Work begins to remove six trees from Dark Hedges beauty spot made famous in Game of Thrones

Work begins to remove six trees from Dark Hedges beauty spot made famous in Game of Thrones

SIX trees are being removed from the Dark Hedges beauty spot made famous in Game of Thrones this week.

The work, which began yesterday, is expected to be finished by Friday, November 24, the Department of Infrastructure in Northern Ireland has confirmed.

The beech trees, which have become a tourist hotspot since their appearance as the Kings Road in the epic HBO series, are located on Bregagh Road, near Armoy in Co. Antrim.

First planted 250 years ago by the Stuart family, to line the entrance to Gracehill House, there were originally 150 trees at Dark Hedges.

Today only 86 remain, and a recent report on their condition found that 11 of them are in such bad condition, and pose such a risk to visitors, that they need to be removed.

The arboriculturist’s findings, which were presented at a meeting of the Causeway Coast and Glens Council on October 25, confirmed “the trees show many health and structural issues which are common in maturing Beech and occur naturally over time, with issues such as fungal colonies, decay, weak forks and storm damage to be expected”.

The Dark Hedges in Co. Antrim, Northern Ireland

Following that report the Department confirmed that the decision had been made to remove six of the trees and undertake remedial work on four others, in order to reduce the risk to public safety.

“Following concerns about the condition of some of the trees the Department commissioned an independent specialist survey which found that 11 trees, out of a total of 86, along this route are in a poor condition and could pose a potential risk to the public,” the Department confirmed.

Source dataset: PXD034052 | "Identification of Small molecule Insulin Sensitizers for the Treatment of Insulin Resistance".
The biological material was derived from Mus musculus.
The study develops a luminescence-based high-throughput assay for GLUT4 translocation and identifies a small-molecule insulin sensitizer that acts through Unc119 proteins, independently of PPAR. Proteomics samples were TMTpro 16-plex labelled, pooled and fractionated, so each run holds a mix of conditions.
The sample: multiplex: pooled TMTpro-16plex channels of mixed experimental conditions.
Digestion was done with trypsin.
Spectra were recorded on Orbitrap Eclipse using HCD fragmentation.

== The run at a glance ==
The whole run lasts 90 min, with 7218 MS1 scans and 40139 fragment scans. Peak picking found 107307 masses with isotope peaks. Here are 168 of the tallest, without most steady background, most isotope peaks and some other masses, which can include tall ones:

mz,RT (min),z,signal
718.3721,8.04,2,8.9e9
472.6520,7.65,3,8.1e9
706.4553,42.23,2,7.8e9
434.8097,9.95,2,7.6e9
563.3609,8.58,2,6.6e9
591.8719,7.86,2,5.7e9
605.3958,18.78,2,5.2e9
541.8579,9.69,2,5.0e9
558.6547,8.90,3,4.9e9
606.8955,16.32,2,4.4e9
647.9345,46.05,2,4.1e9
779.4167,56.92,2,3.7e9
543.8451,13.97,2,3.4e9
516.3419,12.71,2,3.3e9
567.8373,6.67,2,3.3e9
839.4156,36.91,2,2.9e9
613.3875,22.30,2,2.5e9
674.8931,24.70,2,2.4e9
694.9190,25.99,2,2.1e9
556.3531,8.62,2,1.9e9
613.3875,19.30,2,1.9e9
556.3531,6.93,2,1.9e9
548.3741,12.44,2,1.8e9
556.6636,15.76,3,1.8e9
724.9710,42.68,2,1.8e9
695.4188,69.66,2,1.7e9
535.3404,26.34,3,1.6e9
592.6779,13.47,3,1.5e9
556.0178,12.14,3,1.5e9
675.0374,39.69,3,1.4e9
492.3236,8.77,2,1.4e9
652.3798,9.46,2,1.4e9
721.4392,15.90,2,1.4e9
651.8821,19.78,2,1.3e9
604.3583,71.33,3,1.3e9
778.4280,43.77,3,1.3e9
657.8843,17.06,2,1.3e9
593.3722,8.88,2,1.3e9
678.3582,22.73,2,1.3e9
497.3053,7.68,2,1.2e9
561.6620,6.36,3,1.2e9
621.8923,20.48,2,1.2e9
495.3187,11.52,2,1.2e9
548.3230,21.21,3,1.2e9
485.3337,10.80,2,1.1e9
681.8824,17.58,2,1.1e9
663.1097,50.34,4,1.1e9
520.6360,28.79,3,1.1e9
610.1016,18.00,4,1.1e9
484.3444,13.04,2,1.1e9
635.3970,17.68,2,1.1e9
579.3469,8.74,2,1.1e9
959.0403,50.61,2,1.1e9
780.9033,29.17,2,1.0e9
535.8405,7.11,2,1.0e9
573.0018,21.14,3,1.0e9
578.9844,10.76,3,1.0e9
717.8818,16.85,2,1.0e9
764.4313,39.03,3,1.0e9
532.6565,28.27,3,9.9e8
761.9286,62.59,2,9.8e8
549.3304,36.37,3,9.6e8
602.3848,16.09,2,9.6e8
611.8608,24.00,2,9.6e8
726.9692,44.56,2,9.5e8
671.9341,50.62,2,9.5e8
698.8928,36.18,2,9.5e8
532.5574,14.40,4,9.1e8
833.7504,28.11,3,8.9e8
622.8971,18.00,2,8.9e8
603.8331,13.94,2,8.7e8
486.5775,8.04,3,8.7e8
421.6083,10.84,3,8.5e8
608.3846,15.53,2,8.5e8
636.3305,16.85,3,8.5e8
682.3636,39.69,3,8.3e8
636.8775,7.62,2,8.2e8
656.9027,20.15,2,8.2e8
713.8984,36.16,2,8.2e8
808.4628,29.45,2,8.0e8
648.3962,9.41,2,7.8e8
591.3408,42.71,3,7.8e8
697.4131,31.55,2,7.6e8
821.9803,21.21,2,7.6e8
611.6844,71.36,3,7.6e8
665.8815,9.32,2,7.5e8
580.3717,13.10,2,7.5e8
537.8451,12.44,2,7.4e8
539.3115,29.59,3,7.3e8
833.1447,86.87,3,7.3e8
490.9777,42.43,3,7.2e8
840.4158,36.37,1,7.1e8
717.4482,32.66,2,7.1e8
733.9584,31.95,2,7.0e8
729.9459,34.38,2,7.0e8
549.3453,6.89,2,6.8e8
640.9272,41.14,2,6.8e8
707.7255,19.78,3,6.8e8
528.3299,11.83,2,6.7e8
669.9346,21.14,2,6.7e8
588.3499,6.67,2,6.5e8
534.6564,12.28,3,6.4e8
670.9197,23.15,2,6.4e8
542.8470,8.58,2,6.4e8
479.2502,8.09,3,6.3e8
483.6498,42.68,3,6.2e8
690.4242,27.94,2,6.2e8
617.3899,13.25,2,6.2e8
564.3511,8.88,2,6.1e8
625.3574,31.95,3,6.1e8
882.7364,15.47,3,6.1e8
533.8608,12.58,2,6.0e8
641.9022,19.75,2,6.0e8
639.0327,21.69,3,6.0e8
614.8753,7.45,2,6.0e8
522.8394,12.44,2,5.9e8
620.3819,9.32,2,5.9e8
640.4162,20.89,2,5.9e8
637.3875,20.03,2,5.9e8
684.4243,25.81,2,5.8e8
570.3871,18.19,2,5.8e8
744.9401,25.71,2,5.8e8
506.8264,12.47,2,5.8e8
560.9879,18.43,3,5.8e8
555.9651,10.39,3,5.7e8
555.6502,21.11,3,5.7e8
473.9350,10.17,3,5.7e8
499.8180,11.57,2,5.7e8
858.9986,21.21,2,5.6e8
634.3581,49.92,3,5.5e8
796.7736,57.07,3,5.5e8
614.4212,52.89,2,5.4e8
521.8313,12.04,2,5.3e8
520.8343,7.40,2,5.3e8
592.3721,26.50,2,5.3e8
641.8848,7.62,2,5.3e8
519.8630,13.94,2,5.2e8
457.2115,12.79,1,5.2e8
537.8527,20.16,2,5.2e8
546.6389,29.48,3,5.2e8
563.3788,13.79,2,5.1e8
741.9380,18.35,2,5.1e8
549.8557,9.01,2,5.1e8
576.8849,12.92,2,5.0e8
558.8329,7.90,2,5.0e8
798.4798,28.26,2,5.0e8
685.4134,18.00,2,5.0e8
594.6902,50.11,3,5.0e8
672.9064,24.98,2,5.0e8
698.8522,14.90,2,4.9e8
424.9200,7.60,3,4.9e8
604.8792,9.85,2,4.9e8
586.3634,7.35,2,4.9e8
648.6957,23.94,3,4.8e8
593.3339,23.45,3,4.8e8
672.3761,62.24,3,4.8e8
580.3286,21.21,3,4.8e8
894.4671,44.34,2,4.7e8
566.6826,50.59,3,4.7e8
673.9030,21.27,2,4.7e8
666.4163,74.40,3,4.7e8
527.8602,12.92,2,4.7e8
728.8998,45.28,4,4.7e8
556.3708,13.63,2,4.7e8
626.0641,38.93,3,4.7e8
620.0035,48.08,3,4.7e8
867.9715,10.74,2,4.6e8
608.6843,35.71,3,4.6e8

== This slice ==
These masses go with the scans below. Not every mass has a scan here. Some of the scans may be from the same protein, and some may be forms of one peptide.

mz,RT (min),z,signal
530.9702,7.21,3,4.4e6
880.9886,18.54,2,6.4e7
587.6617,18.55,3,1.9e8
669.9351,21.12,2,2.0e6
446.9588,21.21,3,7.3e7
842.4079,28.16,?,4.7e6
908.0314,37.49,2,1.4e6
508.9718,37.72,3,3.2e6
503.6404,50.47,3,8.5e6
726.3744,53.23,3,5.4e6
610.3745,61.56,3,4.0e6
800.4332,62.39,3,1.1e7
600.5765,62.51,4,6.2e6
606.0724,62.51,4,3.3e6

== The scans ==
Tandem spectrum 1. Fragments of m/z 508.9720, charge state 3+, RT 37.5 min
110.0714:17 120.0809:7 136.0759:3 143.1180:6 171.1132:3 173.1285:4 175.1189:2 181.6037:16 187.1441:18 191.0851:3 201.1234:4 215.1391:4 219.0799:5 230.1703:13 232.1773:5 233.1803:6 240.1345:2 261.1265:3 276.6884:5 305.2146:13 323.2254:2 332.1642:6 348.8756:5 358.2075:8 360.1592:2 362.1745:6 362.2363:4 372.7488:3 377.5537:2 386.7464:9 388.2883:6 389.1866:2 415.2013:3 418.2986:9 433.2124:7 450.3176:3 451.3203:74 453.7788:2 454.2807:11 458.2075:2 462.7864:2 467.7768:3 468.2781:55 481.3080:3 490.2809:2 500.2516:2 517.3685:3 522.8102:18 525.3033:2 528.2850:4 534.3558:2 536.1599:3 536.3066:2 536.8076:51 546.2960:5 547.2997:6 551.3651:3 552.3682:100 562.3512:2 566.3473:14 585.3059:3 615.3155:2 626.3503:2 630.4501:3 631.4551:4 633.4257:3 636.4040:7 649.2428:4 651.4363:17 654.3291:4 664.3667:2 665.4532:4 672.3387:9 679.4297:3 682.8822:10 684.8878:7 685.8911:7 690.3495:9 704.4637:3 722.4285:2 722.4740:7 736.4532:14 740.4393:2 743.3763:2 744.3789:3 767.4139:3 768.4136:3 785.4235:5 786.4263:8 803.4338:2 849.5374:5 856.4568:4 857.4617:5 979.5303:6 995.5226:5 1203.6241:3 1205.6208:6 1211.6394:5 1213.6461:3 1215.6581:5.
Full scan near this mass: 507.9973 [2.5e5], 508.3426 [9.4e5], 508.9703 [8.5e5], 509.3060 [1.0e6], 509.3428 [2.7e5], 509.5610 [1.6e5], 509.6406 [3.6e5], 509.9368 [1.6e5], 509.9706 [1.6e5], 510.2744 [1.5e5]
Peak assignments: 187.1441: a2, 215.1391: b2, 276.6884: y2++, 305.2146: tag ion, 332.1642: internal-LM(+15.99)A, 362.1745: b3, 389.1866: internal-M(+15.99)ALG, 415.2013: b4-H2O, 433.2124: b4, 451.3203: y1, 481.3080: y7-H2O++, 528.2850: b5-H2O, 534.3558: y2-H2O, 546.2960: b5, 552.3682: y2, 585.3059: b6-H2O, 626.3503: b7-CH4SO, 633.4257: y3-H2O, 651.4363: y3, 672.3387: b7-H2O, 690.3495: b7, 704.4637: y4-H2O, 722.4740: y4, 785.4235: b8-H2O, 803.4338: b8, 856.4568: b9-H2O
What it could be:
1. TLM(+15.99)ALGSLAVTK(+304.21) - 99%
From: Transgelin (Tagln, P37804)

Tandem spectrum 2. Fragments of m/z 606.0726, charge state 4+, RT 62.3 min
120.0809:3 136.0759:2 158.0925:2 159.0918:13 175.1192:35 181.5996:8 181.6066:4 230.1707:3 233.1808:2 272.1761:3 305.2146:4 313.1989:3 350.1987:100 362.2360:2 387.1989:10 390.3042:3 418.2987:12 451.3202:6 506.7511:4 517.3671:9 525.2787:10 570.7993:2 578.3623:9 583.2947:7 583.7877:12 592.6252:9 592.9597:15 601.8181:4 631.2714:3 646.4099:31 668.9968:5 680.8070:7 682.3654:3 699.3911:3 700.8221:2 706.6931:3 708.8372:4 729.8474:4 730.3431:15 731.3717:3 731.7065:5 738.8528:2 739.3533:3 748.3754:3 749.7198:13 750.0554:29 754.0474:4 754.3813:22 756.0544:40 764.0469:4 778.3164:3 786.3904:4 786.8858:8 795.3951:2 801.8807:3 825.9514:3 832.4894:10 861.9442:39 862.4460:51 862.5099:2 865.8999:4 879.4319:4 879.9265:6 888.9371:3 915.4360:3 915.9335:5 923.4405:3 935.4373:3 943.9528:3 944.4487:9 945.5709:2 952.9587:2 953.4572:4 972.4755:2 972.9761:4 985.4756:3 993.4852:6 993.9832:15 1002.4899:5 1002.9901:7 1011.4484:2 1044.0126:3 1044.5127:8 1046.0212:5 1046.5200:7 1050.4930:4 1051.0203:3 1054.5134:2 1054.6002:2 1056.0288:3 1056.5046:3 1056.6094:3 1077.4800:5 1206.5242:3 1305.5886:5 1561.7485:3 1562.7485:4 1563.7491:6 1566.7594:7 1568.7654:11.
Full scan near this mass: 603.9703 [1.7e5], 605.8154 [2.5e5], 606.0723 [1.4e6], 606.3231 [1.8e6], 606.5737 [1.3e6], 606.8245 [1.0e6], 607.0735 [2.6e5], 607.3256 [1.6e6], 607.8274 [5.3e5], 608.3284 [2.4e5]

“The Department immediately liaised with the relevant landowners and other stakeholders, however, given the urgency of the work required, arrangements have now been made to remove six of the trees (stump retained) and carry out remedial work to four trees, to reduce the risk to the wider public,” they explained.

“This decision has not been made lightly and whilst the amenity value afforded by the corridor of trees is acknowledged, the safety of road users is paramount.”

They added that the condition of one further tree will be assessed onsite this week.

The Department will now enter into discussions on how best to maintain and protect the future of the 75 other trees at Dark Hedges.

“The Department will continue to engage with landowners and other stakeholders regarding their implementation of a suitable management strategy to protect the future of the other 75 trees,” they confirmed.

Bregagh Road, which is already closed to vehicles, is also closed to pedestrians this week, while work on the trees is underway.